Role of User Understanding = Skill of User Science & Empathy.

Strategy:

1. Strategic Thinking:

Great PMs help teams find and prioritize high potential ideas to work on.

Product managers often take on the role of helping their teams make good strategic decisions, such as finding options and then prioritizing options. Valuable ideas come from many places — individual inspiration, classical strategy, competitive analysis, offline analogs, and more — though teams require rigor to find ideas from all sources. Teams can struggle even more choosing amongst those options without a solid framework. For example, I’ve sat with several different teams trying to choose between creating an app, adding a B2B offering, going international, or just making the core product work better. How to decide? If teams fail to solve tough questions, then either the team may work on unimportant problems and fail, or be told what to do by someone else, reducing the team’s autonomy and morale.

Execution:

2. Sufficient Technicals:

Great PMs thrive in their and their partners’ technical environments.

Product managers need to be as technically proficient as makes sense for the product and team, typically so the PM can better understand the context and possibilities of the product space. For example, working on e-commerce requires understanding payment technologies to make good decisions. Today many product managers need to understand data thinking and use tools such as Google Analytics, Mixpanel, Tableau, Optimizely, etc. that require a base level of technical thinking or training.

Additionally, product managers can be better partners to, and command more respect from, engineering and design partners by understanding the technical limitations of their respective worlds, such how product ideas may impact memory usage or processing time for engineers and pattern libraries and usability rules for designers. Product managers who fail to understand their partners’ world risk losing their partners’ trust.

3. Collaboration:

Great PMs help their teams perform at a high level internally and across the organization.

Product managers rely on working well through others to help their teams succeed. (Note: this trait is often considered “leadership.”) Often a product manager will work on a team with one designer and three to six engineers. High performing teams can be defined many ways, two of my favorites being Tuckman’s Forming-Storming-Norming-Performing model and Lencioni’s Five Dysfunctions model, but most definitions require an environment of shared goals, expectations, trust, and understanding. Successful product managers exhibit leadership and emotional intelligence to help their teams work well together and achieve a high performing state. If the designer and the engineer struggle to work well together, the product manager should feel accountable for fixing the challenge somehow, to create a successful team environment.

Similarly, teams often collaborate with other teams, or with external partners, and successful product managers help teams work well with others too. One specific valuable collaborative skill is the ability to identify and defuse or avoid unnecessary conflict within and across groups (typically around ownership or dependencies), while proactively engaging in conflict of ideas (that helps teams get to better answers).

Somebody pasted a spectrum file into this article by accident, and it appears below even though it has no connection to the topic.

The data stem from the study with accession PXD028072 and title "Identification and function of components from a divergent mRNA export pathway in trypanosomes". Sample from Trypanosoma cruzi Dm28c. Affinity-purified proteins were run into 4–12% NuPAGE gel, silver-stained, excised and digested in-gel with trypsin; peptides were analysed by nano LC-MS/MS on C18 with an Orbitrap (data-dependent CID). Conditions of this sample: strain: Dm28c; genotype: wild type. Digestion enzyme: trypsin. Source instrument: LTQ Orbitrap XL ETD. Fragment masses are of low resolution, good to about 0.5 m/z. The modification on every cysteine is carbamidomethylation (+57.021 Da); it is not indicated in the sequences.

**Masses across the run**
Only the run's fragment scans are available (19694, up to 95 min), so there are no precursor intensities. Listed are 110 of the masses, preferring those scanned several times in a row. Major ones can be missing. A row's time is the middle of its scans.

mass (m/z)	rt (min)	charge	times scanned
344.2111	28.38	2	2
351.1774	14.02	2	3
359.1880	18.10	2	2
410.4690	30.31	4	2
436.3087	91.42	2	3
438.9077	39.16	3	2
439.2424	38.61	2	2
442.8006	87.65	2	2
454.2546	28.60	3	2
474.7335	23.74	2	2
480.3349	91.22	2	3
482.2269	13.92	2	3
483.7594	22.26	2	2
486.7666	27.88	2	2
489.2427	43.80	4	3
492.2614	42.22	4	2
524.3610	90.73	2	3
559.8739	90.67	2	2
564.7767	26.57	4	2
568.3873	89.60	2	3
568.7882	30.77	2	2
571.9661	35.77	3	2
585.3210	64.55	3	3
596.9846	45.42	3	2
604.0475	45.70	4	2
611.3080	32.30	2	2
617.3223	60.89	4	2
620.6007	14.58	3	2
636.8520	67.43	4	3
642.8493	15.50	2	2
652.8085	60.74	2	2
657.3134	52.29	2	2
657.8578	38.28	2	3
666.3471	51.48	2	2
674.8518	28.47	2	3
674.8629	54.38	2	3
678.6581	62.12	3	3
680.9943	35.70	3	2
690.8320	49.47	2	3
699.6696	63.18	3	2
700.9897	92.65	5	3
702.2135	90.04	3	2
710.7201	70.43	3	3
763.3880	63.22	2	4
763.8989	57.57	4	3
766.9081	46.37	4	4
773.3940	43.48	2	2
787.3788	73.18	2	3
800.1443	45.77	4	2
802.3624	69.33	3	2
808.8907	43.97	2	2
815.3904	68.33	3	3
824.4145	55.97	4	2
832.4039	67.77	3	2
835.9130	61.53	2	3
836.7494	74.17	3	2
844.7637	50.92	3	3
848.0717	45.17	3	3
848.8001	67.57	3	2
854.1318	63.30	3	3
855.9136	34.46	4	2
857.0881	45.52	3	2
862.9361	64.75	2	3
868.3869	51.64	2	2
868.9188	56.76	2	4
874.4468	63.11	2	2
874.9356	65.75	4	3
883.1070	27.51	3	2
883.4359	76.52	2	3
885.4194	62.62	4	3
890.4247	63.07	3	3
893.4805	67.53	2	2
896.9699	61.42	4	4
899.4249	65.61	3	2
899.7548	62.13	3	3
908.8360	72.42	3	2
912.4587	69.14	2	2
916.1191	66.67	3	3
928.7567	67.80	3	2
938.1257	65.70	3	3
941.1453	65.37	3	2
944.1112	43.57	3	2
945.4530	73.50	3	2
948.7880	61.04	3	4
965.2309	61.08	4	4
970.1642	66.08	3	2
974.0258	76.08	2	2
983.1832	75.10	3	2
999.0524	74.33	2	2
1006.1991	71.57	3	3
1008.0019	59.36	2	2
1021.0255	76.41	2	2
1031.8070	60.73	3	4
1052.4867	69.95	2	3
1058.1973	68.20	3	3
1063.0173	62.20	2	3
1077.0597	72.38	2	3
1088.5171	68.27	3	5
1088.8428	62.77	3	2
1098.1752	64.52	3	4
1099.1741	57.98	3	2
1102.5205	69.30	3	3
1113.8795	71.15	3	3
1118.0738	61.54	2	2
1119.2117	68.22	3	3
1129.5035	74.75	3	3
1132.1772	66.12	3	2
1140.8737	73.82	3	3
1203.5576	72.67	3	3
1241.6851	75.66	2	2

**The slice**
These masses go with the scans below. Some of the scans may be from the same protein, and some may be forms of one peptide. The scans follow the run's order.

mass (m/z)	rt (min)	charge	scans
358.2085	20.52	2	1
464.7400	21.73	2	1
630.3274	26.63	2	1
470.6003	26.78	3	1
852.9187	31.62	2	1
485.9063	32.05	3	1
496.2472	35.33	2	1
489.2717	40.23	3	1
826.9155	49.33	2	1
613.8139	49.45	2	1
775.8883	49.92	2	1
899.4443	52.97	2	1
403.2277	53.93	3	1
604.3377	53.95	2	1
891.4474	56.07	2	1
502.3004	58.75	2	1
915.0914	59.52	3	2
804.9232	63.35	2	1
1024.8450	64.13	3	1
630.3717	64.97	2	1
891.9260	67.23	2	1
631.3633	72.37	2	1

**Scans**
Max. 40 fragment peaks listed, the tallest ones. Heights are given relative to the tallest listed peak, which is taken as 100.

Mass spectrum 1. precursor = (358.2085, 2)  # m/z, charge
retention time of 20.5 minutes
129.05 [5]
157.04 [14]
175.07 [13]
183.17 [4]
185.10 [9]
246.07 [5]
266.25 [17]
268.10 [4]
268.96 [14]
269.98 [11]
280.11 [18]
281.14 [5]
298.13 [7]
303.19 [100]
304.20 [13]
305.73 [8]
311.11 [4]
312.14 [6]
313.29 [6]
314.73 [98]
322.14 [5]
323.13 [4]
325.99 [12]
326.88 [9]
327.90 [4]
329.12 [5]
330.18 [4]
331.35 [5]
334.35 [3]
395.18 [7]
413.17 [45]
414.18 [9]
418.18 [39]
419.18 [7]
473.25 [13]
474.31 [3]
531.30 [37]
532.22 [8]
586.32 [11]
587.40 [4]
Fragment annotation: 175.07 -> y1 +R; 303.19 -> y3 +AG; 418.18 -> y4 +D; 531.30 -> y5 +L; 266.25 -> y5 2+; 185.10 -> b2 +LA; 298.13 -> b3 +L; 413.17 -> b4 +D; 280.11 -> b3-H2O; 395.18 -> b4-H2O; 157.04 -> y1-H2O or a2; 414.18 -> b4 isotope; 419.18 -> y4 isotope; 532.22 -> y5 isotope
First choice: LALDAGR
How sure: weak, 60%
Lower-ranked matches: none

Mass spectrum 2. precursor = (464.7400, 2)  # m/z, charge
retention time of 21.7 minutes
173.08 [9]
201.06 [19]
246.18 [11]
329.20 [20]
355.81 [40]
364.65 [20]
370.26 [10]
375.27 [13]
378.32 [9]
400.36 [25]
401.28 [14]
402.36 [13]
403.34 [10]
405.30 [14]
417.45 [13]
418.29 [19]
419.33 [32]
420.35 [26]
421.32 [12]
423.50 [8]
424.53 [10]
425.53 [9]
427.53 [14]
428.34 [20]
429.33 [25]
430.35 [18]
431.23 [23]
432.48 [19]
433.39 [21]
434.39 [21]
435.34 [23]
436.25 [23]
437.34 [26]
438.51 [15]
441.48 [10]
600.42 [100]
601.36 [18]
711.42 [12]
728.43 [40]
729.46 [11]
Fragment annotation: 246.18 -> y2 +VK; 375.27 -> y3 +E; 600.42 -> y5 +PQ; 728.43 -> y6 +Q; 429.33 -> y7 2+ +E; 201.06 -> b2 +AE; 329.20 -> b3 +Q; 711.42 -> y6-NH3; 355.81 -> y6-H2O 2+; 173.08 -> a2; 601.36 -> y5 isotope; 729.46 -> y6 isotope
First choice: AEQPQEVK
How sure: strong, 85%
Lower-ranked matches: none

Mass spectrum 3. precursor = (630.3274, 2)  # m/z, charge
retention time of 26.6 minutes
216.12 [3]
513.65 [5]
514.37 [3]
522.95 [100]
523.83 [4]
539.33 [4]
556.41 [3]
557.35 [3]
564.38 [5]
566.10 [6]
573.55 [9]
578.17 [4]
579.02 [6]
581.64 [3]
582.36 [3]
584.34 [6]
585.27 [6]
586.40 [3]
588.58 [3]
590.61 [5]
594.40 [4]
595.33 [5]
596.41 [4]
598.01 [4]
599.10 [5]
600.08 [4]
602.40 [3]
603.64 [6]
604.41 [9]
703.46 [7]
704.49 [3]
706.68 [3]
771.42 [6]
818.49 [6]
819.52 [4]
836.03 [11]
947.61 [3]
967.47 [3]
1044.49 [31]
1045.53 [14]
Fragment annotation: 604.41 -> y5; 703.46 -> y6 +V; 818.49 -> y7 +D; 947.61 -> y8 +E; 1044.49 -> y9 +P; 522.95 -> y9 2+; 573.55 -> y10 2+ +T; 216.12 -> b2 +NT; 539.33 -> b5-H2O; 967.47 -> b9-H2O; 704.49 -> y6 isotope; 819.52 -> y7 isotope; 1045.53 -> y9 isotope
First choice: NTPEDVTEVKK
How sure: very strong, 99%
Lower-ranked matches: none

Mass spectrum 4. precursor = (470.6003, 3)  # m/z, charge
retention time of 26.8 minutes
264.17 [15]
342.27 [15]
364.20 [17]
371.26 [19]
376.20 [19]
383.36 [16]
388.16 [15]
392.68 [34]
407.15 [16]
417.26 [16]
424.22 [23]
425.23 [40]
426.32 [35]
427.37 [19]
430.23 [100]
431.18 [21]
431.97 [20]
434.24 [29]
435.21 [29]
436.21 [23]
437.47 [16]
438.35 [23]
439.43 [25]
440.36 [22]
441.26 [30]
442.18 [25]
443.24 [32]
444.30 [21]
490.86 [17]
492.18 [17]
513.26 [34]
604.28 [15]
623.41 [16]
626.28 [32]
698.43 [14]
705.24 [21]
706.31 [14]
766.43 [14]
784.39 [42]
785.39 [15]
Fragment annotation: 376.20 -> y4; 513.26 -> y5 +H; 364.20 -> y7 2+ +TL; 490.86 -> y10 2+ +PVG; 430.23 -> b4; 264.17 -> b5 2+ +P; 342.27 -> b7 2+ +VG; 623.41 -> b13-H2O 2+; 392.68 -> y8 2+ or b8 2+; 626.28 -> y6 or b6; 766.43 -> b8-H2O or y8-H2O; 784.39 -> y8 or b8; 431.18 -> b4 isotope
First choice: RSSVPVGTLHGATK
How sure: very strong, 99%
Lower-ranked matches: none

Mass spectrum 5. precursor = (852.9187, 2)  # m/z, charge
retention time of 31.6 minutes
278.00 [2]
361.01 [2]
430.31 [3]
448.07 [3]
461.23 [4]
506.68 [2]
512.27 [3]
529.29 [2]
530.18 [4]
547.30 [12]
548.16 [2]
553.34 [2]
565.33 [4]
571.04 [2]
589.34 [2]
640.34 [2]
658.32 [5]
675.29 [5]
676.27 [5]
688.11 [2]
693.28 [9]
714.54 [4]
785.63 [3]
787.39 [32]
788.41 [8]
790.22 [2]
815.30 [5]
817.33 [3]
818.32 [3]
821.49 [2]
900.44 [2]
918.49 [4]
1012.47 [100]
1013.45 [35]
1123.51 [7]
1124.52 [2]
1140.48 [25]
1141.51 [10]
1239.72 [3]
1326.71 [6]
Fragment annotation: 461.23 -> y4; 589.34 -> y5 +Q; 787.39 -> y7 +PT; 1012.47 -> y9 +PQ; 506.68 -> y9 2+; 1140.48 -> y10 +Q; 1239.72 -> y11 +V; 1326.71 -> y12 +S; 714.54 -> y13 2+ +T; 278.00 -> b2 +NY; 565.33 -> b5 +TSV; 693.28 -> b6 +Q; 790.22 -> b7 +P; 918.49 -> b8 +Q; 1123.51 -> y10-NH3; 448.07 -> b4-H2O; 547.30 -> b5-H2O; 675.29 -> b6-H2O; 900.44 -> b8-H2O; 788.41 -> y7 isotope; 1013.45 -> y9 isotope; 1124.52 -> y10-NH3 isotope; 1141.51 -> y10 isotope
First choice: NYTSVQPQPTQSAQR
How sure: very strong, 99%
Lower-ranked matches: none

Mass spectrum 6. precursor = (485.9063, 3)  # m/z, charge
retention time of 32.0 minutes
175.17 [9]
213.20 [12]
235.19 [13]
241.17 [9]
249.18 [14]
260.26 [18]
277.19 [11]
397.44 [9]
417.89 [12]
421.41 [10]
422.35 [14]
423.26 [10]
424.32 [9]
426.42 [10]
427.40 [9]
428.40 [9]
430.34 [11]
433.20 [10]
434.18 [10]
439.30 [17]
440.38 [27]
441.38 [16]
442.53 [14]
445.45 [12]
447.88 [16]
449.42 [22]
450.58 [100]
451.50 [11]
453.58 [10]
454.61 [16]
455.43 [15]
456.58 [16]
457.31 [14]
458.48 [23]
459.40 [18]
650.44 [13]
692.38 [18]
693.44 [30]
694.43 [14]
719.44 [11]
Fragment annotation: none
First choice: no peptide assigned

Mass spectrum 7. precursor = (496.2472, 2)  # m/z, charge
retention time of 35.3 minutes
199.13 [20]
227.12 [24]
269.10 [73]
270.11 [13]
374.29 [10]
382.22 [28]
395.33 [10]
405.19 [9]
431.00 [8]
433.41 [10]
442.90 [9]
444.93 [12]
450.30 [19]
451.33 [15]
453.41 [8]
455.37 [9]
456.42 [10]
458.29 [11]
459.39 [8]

This Product Management article on negotiation provides a deep dive on this important piece of collaboration.

4. Communication:

Great PMs ensure that others successfully understand what they need to know.

Product managers often serve to keep internal and external team members up-to-date, both digitally (email, chat, wiki, etc.) and physically (meetings, presentations). Good communication effectively shares the information that an organization needs to function well. When different parts of an organization don’t understand each other, important information is lost, time sensitive execution suffers mistakes, and both performance and morale sink. Poor communication, resulting in mismatched expectations and deliverables, is often at fault at surprising and derailing an organization that is otherwise moving in a sound direction.

This Product Management article on product release blogs provides a concrete tool for strong cross-organization communication.

5. Detail Orientation:

Great PMs help teams achieve high velocity and quality by paying attention to details that matter.

Product managers with good detail orientation help teams continuously improve by finding missing important details and fixing issues early. This sense of ownership and quality control helps teams stay outcome oriented (i.e. get high quality results) rather than output oriented (i.e. release something on time.) For example, the longer a team takes to fix an important bug, the more expensive it is do the fix — usually finding and fixing issues is cheaper in design phase than in engineering phase, cheaper in engineering planning phase than in engineering testing phase, cheaper before launch than after launch. Less tenured product managers often make their biggest mistakes forgetting important details throughout the process that have big consequences (often resulting in product failure) such as considering all possible ways their changes touch the overall product, while thoughtful PMs generally learn when mistakes tend to happen and adjust how they work.